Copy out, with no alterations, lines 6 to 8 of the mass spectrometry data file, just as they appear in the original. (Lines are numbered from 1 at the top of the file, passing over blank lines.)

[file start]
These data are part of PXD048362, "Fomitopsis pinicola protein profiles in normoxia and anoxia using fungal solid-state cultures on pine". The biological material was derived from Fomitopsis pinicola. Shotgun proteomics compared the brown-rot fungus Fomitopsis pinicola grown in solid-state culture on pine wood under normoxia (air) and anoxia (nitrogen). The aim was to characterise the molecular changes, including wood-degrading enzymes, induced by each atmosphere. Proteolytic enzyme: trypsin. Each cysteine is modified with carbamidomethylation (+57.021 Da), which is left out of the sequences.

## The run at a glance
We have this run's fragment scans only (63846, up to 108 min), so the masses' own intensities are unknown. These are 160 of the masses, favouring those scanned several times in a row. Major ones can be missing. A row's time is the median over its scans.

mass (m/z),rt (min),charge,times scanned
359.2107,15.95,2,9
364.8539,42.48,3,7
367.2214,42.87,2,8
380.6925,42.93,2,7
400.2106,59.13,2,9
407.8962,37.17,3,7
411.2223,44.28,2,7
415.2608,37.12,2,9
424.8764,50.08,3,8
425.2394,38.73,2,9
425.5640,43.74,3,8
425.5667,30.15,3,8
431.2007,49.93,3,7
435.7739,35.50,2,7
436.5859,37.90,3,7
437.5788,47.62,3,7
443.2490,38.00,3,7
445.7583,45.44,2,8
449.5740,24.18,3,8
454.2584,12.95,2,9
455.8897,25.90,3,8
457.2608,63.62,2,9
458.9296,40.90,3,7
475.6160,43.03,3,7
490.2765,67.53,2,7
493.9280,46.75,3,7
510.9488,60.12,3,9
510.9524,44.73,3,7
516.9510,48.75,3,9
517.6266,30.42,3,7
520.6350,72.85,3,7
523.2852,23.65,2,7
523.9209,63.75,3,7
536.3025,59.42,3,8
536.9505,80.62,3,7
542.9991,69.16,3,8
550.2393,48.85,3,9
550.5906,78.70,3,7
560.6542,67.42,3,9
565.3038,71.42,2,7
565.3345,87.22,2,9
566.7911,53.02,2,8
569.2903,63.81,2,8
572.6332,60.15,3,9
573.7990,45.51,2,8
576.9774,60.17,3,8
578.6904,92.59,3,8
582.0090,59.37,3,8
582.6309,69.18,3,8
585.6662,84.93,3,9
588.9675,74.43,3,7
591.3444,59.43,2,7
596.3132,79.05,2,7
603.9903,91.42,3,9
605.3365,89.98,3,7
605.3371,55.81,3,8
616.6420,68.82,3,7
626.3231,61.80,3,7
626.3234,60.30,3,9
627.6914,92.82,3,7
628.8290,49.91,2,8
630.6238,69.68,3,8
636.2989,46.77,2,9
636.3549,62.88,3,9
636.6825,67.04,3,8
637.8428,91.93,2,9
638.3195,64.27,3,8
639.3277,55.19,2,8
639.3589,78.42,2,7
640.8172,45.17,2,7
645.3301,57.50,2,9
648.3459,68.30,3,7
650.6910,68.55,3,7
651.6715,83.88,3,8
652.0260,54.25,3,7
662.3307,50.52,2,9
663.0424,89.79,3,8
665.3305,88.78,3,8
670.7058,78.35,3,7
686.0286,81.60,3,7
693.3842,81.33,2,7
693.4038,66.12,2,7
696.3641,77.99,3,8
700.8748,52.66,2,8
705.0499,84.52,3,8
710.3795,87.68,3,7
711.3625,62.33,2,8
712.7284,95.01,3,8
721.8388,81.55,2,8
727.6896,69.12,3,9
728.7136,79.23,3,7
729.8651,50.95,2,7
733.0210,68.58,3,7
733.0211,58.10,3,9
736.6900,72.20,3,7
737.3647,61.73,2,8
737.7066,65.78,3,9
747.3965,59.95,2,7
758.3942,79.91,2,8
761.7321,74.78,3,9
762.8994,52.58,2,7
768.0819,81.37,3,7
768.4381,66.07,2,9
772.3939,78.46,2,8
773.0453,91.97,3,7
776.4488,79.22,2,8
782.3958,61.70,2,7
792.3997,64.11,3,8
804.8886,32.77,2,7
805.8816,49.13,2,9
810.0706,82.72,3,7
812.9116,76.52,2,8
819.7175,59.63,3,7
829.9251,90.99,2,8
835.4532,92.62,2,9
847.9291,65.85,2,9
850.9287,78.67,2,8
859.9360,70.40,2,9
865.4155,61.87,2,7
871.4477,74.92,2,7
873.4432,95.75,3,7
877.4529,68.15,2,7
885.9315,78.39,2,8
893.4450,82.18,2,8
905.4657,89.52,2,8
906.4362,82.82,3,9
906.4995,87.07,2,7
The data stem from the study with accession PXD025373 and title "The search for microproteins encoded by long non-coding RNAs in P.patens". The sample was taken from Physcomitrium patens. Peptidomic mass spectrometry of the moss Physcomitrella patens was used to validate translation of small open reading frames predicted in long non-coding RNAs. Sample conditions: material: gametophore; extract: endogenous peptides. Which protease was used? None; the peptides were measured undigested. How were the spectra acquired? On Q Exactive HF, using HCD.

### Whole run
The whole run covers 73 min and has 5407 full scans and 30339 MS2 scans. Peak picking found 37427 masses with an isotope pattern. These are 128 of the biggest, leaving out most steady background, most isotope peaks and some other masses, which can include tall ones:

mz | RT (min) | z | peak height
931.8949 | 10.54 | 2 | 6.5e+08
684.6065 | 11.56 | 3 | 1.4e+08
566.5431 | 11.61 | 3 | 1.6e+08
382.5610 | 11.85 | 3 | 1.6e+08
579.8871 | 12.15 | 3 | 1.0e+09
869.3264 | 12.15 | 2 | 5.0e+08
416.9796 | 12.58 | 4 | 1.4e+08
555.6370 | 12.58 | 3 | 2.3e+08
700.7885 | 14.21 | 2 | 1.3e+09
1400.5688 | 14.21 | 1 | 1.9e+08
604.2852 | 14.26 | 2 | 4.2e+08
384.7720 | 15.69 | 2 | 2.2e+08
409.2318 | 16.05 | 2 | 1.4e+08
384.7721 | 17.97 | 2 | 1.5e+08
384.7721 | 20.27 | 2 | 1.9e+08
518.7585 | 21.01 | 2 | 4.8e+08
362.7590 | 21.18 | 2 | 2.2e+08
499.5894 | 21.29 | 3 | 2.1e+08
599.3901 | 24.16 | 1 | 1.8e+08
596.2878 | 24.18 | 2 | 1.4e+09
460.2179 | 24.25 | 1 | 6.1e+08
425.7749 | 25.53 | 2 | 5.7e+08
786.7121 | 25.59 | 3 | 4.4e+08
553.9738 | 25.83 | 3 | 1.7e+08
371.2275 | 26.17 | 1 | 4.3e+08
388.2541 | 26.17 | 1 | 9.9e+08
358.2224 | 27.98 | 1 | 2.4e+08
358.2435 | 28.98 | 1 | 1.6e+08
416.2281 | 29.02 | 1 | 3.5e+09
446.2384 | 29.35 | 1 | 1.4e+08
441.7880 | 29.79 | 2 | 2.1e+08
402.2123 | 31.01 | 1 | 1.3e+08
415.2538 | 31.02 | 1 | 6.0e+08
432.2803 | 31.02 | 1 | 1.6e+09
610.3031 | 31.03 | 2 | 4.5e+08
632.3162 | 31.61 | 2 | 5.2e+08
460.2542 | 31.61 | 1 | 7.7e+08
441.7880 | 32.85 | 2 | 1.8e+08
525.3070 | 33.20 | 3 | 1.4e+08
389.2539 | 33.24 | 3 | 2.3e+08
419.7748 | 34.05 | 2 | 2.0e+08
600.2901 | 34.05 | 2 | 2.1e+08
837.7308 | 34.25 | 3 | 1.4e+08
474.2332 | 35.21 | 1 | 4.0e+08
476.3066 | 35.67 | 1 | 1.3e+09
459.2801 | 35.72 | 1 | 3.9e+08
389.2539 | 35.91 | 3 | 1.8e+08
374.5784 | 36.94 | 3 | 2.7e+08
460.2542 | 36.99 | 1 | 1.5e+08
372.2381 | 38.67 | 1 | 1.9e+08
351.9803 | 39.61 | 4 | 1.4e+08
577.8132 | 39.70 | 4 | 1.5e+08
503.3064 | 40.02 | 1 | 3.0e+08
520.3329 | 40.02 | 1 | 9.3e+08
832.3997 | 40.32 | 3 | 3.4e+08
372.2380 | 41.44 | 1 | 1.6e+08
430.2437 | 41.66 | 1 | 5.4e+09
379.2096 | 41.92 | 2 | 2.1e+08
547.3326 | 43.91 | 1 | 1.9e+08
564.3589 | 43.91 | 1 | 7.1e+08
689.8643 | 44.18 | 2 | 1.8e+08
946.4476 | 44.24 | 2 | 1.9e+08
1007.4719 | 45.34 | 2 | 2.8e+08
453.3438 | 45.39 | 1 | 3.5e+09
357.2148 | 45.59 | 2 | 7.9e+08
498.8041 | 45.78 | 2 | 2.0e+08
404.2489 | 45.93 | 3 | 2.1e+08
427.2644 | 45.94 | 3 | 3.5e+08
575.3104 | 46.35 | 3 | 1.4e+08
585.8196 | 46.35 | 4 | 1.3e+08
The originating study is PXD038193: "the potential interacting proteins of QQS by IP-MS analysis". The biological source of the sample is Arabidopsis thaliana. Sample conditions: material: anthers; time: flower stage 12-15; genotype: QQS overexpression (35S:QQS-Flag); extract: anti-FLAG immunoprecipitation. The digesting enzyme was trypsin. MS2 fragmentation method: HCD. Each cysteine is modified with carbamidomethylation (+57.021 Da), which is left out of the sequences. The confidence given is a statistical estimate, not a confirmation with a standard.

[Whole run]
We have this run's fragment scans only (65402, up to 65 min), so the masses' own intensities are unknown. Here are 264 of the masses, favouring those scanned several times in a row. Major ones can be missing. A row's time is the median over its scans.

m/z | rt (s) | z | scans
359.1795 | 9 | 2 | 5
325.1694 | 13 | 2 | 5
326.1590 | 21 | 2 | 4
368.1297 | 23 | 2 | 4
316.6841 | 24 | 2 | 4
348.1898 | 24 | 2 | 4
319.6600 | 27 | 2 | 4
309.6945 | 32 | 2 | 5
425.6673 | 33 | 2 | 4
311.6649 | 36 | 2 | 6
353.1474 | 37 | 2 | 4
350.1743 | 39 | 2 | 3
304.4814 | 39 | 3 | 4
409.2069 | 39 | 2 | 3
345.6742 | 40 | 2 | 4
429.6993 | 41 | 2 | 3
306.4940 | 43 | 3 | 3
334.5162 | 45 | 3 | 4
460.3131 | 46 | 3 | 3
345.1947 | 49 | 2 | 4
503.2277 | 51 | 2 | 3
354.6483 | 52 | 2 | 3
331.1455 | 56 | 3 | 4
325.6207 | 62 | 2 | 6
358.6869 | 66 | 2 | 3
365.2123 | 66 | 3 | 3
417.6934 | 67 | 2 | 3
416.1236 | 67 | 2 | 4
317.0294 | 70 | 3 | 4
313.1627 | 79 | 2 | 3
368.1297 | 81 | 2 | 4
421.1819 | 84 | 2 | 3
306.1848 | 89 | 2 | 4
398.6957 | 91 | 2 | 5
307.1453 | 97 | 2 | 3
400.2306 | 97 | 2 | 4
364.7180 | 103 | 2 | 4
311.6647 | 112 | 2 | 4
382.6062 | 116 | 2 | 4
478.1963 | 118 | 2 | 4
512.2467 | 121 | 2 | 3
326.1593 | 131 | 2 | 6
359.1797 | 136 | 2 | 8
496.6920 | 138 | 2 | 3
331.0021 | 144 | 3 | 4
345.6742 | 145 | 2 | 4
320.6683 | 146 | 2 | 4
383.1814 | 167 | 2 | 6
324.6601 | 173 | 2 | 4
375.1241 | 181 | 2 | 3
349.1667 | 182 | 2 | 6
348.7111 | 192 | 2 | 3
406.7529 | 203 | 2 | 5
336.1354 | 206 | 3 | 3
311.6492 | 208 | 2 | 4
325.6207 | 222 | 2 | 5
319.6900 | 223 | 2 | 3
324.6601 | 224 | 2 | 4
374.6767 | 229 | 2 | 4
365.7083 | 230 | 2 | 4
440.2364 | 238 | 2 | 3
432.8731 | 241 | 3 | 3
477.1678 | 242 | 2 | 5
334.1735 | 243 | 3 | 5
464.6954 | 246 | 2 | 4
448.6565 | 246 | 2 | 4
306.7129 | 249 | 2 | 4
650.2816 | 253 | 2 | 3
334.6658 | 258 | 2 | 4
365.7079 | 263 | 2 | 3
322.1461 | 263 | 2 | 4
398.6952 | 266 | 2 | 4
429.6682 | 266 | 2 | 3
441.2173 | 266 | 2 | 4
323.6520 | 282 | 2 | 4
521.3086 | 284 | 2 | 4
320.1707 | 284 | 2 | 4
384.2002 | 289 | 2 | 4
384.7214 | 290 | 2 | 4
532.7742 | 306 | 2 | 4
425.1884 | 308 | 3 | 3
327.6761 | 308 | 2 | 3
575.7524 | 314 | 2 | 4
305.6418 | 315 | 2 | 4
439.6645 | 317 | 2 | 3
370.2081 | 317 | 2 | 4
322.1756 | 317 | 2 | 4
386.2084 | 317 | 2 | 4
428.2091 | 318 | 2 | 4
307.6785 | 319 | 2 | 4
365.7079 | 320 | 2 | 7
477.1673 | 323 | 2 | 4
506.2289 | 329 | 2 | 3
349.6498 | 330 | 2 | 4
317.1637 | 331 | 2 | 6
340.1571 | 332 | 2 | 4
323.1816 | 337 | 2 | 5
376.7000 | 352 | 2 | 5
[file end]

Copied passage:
364.8539,42.48,3,7
367.2214,42.87,2,8
380.6925,42.93,2,7